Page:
In the original, you’ve got mystery, detectives, a hide-behind-the-couch soundtrack, and you’ve got murder (the scene in question is retroactively one of the funniest scenes I have yet to come across)… what more could you want except Anthony Perkins? Oh wait, it has him, too. And he rocks Norman Bates like no other actor possibly could.
5. Thelma and Louise (1991)
This film turns the road story on its head by featuring two female outlaws who take no sh*t. You’ll be crying for Louise, cheering for Thelma, drooling over young Brad Pitt, and condoning crime in a way you never expected. Overall, this movie handles difficult content (gender based violence) in a kick-ass way and will have you on the edge of your seat from fear and excitement the entire time.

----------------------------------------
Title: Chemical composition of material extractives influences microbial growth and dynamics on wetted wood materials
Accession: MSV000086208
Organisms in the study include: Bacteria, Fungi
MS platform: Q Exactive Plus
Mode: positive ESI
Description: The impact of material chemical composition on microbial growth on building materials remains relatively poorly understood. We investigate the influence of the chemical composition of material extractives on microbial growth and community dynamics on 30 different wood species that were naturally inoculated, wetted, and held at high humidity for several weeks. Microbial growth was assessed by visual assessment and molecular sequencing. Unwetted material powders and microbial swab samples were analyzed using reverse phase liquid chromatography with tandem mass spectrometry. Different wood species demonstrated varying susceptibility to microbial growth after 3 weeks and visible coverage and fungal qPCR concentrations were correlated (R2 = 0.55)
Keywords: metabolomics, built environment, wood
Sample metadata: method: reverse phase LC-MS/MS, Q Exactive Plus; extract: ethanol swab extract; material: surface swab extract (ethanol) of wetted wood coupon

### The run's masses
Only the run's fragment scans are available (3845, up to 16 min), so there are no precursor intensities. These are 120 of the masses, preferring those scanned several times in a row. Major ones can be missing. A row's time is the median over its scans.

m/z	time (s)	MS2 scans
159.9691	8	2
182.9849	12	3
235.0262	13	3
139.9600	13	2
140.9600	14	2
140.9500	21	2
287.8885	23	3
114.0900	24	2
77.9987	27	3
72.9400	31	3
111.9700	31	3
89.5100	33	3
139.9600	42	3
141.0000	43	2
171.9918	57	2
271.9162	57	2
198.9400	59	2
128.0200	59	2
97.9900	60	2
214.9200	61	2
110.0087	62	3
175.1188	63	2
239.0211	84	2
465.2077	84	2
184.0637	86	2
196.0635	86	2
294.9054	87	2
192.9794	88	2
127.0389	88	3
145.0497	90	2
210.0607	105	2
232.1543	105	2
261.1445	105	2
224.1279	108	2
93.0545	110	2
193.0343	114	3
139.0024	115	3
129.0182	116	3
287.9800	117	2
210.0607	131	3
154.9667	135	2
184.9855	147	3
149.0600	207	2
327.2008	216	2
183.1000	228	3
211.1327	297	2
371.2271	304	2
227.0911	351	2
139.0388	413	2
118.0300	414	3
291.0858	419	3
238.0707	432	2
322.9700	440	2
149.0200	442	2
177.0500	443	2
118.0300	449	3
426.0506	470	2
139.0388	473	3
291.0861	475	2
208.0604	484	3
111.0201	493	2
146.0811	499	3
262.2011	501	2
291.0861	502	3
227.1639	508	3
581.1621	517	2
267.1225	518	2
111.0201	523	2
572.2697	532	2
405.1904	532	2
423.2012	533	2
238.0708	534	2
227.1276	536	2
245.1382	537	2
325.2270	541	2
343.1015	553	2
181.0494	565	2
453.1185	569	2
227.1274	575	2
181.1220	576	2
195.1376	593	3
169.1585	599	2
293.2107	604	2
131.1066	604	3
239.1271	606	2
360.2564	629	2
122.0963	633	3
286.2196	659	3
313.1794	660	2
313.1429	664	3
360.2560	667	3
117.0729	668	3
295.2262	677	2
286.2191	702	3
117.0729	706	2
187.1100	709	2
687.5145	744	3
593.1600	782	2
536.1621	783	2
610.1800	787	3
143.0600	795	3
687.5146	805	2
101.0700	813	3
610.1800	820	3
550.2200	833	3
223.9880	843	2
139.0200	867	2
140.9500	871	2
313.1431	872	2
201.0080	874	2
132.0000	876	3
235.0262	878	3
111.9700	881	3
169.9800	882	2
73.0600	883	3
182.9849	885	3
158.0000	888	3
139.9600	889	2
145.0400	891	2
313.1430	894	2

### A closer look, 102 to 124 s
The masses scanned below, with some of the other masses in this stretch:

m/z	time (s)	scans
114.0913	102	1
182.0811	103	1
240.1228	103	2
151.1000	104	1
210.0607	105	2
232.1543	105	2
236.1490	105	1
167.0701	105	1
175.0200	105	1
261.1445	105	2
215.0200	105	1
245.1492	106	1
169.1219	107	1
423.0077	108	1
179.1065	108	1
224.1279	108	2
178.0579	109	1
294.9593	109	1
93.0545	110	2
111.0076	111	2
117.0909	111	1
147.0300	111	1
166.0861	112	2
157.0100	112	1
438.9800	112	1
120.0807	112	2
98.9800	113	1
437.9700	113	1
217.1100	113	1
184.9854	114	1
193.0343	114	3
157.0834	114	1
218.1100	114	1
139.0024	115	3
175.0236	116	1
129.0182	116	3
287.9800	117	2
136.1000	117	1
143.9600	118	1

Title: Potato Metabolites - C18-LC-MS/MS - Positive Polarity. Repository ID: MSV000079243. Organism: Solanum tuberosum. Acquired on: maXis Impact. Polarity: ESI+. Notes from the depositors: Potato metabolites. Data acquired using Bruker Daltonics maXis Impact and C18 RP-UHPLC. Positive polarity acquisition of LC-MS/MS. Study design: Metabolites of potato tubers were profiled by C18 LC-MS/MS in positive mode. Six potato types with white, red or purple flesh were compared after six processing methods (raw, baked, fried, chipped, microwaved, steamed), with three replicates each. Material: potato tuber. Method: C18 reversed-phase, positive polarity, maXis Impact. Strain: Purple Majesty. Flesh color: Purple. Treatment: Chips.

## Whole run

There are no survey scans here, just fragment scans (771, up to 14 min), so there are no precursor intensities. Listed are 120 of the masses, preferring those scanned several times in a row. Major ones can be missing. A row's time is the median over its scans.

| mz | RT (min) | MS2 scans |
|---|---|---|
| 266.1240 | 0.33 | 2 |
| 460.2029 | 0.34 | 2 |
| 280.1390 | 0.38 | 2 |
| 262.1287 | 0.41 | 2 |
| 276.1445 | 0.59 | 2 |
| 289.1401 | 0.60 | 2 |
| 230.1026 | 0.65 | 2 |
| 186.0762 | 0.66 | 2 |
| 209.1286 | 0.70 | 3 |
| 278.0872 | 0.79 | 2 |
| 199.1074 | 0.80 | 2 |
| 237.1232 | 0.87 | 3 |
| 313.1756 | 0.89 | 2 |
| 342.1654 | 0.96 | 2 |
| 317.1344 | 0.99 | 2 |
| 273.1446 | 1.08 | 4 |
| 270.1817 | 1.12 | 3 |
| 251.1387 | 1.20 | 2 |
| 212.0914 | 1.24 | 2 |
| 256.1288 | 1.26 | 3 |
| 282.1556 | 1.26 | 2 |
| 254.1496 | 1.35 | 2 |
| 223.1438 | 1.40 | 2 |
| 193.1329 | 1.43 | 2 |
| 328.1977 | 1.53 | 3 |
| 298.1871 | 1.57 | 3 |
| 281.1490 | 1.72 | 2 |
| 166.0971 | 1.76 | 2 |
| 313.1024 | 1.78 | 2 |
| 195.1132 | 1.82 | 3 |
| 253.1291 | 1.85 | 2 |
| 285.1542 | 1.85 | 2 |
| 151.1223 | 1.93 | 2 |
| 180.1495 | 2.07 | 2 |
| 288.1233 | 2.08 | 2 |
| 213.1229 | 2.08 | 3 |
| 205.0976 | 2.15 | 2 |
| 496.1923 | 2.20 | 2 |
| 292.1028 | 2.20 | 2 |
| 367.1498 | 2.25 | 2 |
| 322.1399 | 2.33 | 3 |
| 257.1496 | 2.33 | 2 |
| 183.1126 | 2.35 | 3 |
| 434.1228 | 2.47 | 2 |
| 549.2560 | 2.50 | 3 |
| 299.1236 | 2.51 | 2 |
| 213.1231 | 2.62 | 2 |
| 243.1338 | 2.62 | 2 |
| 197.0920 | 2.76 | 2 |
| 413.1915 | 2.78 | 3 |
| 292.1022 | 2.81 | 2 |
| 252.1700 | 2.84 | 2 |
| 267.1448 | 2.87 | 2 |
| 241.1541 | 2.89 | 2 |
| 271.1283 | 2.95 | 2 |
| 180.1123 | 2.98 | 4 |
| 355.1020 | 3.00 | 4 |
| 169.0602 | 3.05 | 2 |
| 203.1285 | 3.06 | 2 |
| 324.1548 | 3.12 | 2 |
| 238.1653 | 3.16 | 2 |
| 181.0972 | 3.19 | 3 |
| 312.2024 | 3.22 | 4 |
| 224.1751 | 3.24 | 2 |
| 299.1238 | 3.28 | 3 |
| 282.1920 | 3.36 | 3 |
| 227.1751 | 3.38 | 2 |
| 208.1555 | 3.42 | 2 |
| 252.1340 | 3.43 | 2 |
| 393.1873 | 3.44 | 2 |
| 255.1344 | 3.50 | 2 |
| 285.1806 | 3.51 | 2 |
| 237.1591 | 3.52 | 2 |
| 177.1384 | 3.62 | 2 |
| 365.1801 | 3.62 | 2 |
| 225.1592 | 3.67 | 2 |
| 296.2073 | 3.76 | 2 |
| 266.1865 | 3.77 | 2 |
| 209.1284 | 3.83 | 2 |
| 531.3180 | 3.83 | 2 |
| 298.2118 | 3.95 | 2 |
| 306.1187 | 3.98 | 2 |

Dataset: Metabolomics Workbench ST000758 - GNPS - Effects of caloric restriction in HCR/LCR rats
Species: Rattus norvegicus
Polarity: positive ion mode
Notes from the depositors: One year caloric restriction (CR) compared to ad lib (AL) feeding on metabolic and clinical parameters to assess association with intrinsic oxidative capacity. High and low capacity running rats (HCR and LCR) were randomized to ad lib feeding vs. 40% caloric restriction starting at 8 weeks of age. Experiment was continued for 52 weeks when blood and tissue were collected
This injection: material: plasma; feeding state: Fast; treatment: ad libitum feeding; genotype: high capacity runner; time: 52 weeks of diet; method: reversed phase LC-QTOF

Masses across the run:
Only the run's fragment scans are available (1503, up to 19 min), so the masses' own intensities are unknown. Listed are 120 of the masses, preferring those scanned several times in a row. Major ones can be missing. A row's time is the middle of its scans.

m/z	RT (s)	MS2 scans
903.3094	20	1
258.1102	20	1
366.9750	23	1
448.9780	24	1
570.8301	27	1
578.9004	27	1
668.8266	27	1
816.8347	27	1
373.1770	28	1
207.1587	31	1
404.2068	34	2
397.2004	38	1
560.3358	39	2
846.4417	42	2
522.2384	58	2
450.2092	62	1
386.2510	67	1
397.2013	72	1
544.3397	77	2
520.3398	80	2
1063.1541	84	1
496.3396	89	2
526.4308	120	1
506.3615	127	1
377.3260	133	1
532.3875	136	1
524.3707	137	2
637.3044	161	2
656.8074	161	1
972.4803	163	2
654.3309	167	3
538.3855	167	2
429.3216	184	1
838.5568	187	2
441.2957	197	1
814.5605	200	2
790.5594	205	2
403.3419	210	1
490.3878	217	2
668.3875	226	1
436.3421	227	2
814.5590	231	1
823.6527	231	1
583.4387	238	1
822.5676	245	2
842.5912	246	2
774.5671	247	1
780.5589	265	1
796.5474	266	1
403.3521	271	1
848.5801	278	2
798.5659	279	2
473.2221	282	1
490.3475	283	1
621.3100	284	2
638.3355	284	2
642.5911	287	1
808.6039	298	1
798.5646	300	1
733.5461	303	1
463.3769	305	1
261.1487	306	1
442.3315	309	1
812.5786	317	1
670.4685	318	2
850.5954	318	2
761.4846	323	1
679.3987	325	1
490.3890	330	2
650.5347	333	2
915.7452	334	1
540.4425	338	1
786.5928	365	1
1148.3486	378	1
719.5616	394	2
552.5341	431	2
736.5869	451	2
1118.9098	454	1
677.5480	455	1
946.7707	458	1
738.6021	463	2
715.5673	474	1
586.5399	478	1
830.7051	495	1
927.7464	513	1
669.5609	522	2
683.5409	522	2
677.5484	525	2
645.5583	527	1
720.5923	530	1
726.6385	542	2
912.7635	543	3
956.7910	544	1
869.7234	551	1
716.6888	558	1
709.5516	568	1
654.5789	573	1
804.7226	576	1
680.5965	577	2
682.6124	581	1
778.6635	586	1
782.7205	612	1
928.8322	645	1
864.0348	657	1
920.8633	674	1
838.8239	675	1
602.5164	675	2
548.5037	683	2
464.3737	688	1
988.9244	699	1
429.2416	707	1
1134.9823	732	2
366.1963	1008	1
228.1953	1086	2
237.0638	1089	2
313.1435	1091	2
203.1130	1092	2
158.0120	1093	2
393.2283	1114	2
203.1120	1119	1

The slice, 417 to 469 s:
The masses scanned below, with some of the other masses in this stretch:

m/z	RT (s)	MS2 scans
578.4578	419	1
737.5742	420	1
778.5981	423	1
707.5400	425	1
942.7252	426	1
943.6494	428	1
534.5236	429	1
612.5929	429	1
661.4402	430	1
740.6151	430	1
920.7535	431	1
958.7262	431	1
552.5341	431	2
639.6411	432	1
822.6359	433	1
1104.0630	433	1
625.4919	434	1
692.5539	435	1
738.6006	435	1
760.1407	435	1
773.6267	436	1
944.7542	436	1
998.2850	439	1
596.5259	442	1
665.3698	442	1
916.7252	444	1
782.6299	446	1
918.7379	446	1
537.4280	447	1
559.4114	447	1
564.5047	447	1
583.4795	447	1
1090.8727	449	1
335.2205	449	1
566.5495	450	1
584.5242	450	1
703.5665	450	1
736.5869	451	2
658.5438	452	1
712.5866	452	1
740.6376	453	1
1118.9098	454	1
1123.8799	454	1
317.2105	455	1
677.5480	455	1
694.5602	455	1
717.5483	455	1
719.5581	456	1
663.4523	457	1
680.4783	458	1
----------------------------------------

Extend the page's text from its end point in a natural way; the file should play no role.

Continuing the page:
6. Monty Python and The Holy Grail (1975)
This movie is simply too great to be excluded. The Monty Python movies seem to be far more popular among the British, but this satirical, slapstick comedy will get you every time (I say this as someone who quite avidly hates slapstick). From the Killer Bunny and the Holy Hand Grenade to the Black Knight to The Bridge of Death, these jokes stay relevant and hilarious no matter how much time passes.
7. The Rocky Horror Picture Show (1975)
I honestly don’t know how to adequately convey the magic that is Rocky Horror except to say that you should watch this movie and, if possible, go to a screening (they are interactive, and you can literally throw toast around and shout at the screen). It has catchy musical numbers, aliens, highly controversial and hilarious content, and Tim Curry. I really shouldn’t have to say any more than that.